The truth is, all pie crust is a little tricky to make. It requires a light but confident touch to roll the dough without sticking or tearing, and you need to be quick enough that the ingredients stay cool, all while resisting adding too much water or flour. Our top tip for pastry, including gluten-free pastry, is practice. If your early pies are a little tough or a bit lumpy, keep on practicing.

The bad news for GF bakers is that gluten-free pastry is a bit more delicate to work with. The good news is that the crust is relatively forgiving of re-rolling or patch-up work, since there’s no gluten in the flour to make it tough.

What kind of apples should you use for apple pie?

This recipe embraces the quirks of a variety of apples. If you prefer a crisper apple, try Pink Lady or Cortlands. If you like your pie less sweet, lean towards varietals like classic Granny Smith, the delicious Braeburn and the heirloom Winesap.

What are the best gluten-free flours for baking?

The world of gluten-free flours is vast, which makes it both fun and daunting. Many bakers new to GF stick to the classic brown and white rice flours, which have simple flavors, are easy to find at most grocery stores and are relatively affordable.

If you want to experiment, branch out into whole grain flours. Oat and sorghum are healthy and yield a satisfying crumb, while tasting simple enough in flavor to use in most recipes. More experimental flavors include sour (in a good way) teff, toasty buckwheat and protein-rich nut flours. Flours like coconut and potato flour (not to be confused with potato starch) absorb liquid at a very high rate, and should only be used in tested recipes.

Most starches are fairly interchangeable, but potato veers a bit denser and tapioca a bit lighter.

Gluten-Free Apple Pie

Prep Time 25 min
Yield 8 servings.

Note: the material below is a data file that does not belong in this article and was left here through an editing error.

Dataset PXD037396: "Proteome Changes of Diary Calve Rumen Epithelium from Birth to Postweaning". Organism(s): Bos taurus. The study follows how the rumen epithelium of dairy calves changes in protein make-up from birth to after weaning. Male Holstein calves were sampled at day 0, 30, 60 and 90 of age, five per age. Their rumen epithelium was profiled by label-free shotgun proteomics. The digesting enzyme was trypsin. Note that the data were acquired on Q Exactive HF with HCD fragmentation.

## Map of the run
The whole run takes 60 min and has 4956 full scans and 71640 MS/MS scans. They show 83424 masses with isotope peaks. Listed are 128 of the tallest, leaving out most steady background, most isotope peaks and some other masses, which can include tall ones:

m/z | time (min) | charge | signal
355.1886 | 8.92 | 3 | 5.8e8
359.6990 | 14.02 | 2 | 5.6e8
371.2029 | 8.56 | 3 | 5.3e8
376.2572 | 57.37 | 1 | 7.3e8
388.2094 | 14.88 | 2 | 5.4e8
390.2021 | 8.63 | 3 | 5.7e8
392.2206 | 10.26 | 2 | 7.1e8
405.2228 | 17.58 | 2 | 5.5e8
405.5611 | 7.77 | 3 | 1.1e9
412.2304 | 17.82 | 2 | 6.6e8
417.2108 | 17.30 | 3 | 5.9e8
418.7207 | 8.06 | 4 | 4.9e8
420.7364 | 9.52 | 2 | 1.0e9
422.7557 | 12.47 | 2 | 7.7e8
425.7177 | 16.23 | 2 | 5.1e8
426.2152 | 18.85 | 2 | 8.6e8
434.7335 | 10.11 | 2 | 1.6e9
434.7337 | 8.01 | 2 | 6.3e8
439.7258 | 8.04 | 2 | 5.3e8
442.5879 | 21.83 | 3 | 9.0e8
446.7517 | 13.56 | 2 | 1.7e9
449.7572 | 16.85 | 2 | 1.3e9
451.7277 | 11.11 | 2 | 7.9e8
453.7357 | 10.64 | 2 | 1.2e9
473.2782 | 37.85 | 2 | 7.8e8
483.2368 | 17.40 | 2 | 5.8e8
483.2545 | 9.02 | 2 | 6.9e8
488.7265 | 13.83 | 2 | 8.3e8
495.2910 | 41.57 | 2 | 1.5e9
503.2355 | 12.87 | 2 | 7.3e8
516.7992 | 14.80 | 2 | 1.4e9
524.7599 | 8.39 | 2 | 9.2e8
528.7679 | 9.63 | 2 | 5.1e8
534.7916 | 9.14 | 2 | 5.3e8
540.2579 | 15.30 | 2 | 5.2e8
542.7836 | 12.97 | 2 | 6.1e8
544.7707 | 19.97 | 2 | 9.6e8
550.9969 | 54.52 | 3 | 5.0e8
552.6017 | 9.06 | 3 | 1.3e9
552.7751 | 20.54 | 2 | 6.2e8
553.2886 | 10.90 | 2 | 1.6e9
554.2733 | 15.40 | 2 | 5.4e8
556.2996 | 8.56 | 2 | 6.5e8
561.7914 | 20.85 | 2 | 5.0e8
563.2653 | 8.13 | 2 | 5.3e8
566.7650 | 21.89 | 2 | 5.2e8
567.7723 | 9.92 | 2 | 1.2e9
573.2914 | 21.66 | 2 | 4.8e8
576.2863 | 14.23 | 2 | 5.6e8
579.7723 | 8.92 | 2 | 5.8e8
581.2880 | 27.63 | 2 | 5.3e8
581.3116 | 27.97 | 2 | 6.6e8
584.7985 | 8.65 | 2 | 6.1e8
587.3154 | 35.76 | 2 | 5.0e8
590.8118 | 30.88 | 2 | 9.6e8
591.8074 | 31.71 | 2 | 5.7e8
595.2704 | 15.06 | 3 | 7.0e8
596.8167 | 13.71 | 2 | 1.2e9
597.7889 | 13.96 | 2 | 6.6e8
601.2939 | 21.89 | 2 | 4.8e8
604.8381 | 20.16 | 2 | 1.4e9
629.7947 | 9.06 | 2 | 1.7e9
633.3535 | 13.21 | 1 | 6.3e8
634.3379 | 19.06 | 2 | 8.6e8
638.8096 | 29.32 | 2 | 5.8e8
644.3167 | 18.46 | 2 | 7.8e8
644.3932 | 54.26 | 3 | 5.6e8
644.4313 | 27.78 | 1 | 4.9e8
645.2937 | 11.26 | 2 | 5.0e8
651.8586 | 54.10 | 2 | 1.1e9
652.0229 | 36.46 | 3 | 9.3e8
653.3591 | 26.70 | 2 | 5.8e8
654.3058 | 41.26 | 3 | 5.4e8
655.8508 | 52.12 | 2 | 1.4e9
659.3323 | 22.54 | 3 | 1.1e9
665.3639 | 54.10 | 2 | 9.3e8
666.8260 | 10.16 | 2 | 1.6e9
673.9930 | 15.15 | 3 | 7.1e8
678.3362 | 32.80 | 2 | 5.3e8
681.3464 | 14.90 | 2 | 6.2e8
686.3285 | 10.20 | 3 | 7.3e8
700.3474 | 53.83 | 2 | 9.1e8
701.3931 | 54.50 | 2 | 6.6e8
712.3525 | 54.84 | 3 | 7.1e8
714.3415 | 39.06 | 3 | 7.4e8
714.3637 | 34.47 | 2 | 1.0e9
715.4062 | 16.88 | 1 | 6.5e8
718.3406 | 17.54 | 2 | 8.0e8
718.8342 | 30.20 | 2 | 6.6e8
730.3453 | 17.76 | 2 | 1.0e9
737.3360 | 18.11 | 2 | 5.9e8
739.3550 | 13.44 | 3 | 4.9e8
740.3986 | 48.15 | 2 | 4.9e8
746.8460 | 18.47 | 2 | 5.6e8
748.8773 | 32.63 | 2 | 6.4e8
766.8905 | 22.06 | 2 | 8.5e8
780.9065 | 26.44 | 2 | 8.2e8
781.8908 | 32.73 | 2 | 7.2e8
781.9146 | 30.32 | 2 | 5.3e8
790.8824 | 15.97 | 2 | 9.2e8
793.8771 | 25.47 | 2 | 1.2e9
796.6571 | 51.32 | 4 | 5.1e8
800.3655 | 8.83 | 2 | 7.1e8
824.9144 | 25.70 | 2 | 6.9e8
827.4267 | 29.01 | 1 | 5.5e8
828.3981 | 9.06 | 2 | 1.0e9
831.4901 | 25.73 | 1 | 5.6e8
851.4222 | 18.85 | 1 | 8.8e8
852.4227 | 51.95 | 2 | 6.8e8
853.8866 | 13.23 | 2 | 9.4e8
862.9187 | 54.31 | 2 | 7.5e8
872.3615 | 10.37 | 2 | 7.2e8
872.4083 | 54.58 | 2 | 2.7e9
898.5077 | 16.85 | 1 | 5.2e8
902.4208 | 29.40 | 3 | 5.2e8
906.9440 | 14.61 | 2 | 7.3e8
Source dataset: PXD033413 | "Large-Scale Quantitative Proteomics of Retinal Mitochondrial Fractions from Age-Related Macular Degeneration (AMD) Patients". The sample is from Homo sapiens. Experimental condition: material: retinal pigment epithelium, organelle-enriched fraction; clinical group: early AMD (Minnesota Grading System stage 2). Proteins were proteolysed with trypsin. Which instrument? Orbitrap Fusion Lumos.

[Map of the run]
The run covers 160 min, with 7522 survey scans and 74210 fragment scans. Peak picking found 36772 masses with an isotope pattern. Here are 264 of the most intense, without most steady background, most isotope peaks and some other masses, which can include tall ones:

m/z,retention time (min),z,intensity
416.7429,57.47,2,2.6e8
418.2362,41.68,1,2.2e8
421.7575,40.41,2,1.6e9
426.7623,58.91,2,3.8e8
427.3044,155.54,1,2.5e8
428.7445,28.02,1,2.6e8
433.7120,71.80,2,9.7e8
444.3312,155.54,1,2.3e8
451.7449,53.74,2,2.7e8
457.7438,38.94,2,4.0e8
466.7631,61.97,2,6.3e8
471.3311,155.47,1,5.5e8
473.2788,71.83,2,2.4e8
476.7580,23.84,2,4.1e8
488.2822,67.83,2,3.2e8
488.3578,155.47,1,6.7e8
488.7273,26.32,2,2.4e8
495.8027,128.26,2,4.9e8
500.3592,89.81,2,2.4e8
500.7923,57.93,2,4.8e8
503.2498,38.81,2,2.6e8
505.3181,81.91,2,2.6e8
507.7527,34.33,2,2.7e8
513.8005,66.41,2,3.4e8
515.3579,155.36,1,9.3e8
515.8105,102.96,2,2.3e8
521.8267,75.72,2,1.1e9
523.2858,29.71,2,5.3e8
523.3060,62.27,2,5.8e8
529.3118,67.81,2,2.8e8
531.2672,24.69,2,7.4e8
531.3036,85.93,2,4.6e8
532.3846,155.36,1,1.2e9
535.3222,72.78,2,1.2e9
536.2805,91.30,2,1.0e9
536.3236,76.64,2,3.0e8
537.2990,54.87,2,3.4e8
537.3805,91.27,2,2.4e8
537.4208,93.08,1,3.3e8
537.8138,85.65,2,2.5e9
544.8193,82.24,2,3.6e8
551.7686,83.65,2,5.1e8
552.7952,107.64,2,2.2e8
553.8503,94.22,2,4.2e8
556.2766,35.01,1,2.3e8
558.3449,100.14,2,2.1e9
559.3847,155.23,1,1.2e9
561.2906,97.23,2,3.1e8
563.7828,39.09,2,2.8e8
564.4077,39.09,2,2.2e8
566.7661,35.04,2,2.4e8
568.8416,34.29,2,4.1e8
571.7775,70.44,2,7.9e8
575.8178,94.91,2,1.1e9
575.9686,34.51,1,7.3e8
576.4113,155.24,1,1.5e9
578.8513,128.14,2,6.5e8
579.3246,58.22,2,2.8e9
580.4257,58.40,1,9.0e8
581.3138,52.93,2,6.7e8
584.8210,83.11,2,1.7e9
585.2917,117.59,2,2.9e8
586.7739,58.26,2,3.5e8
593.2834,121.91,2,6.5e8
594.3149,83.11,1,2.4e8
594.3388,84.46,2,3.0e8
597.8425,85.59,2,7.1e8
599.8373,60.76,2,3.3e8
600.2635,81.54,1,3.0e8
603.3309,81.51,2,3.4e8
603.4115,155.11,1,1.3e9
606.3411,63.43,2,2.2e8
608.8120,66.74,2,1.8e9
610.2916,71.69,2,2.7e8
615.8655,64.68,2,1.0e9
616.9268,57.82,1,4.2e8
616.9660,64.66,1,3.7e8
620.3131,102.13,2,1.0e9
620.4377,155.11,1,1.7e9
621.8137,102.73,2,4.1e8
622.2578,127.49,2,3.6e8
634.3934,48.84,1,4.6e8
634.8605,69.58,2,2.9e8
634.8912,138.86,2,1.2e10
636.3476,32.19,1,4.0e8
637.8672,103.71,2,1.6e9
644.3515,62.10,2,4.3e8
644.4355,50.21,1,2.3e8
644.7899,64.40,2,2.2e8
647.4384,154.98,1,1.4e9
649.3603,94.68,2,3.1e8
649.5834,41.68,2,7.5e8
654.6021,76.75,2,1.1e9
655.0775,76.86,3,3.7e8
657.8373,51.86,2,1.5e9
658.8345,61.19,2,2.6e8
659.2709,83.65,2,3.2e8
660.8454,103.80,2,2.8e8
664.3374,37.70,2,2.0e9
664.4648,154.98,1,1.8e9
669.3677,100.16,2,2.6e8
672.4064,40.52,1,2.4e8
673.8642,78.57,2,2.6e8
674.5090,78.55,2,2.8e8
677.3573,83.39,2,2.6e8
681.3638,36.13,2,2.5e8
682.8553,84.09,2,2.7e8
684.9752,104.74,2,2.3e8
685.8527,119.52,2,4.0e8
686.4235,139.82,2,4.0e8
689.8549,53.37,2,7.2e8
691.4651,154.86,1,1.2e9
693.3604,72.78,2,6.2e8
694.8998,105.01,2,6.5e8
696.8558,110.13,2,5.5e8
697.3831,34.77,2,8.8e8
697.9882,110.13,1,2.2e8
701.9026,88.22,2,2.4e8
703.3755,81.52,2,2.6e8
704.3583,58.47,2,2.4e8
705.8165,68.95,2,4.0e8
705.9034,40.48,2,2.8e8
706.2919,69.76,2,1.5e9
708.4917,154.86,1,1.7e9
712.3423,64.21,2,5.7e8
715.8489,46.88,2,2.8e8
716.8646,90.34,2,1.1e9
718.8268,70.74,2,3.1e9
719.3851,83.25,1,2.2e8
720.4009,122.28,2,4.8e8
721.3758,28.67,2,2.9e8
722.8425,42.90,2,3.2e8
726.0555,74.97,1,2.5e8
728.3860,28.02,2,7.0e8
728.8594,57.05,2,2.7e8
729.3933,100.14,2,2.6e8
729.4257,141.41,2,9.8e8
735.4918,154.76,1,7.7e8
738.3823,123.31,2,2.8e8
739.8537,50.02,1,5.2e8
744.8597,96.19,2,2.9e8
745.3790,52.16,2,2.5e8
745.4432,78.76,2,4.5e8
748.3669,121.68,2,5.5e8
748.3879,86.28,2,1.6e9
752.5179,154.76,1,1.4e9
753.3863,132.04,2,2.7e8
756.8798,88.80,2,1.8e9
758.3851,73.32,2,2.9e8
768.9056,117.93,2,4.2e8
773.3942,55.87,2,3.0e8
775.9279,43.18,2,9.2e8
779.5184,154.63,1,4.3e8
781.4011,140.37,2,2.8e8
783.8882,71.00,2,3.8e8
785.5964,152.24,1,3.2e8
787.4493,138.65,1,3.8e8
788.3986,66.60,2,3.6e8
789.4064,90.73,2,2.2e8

• 1/2 cup white rice flour
  • 1/2 cup brown rice flour
  • 1/2 cup tapioca flour
  • 1/2 cup potato starch
  • 1/4 teaspoon salt
  • 6 tablespoons cold butter, cubed
  • 1 large egg, lightly beaten
  • 1 tablespoon cider vinegar
  • 3 to 4 tablespoons ice water
  • 7 cups thinly sliced peeled apples
  • 2 tablespoons lemon juice
  • 1 cup sugar
  • 1/4 cup cornstarch
  • 1 teaspoon ground cinnamon
  • 1/4 teaspoon ground nutmeg
  • 2 tablespoons butter
  • 1 large egg yolk
  • 1 tablespoon water


  1. In a large bowl, mix the first 5 ingredients; cut in butter until crumbly. Stir in egg and vinegar. Gradually add ice water, tossing with a fork until dough holds together when pressed. Divide dough in half. Shape each into a disk; wrap and refrigerate 1 hour or overnight.
  2. Preheat oven to 425°. For filling, in a large bowl, toss apples with lemon juice. In a small bowl, mix sugar, cornstarch, cinnamon and nutmeg; add to apple mixture and toss to coat.
  3. On a lightly floured surface, roll 1 half of dough to a 1/8-in.-thick circle; transfer to a 9-in. pie plate. Trim even with rim. Add filling; dot with butter. Roll remaining dough to a 1/8-in.-thick circle. Place over filling. Trim, seal and flute edge. Cut slits in top. Whisk egg yolk and water; brush over top. Bake 15 minutes.
  4. Reduce oven setting to 350°. Bake until crust is golden brown and filling is bubbly, 40-45 minutes longer. Cool on a wire rack.

Nutrition Facts

1 piece: 392 calories, 13g fat (8g saturated fat), 77mg cholesterol, 177mg sodium, 69g carbohydrate (35g sugars, 3g fiber), 3g protein.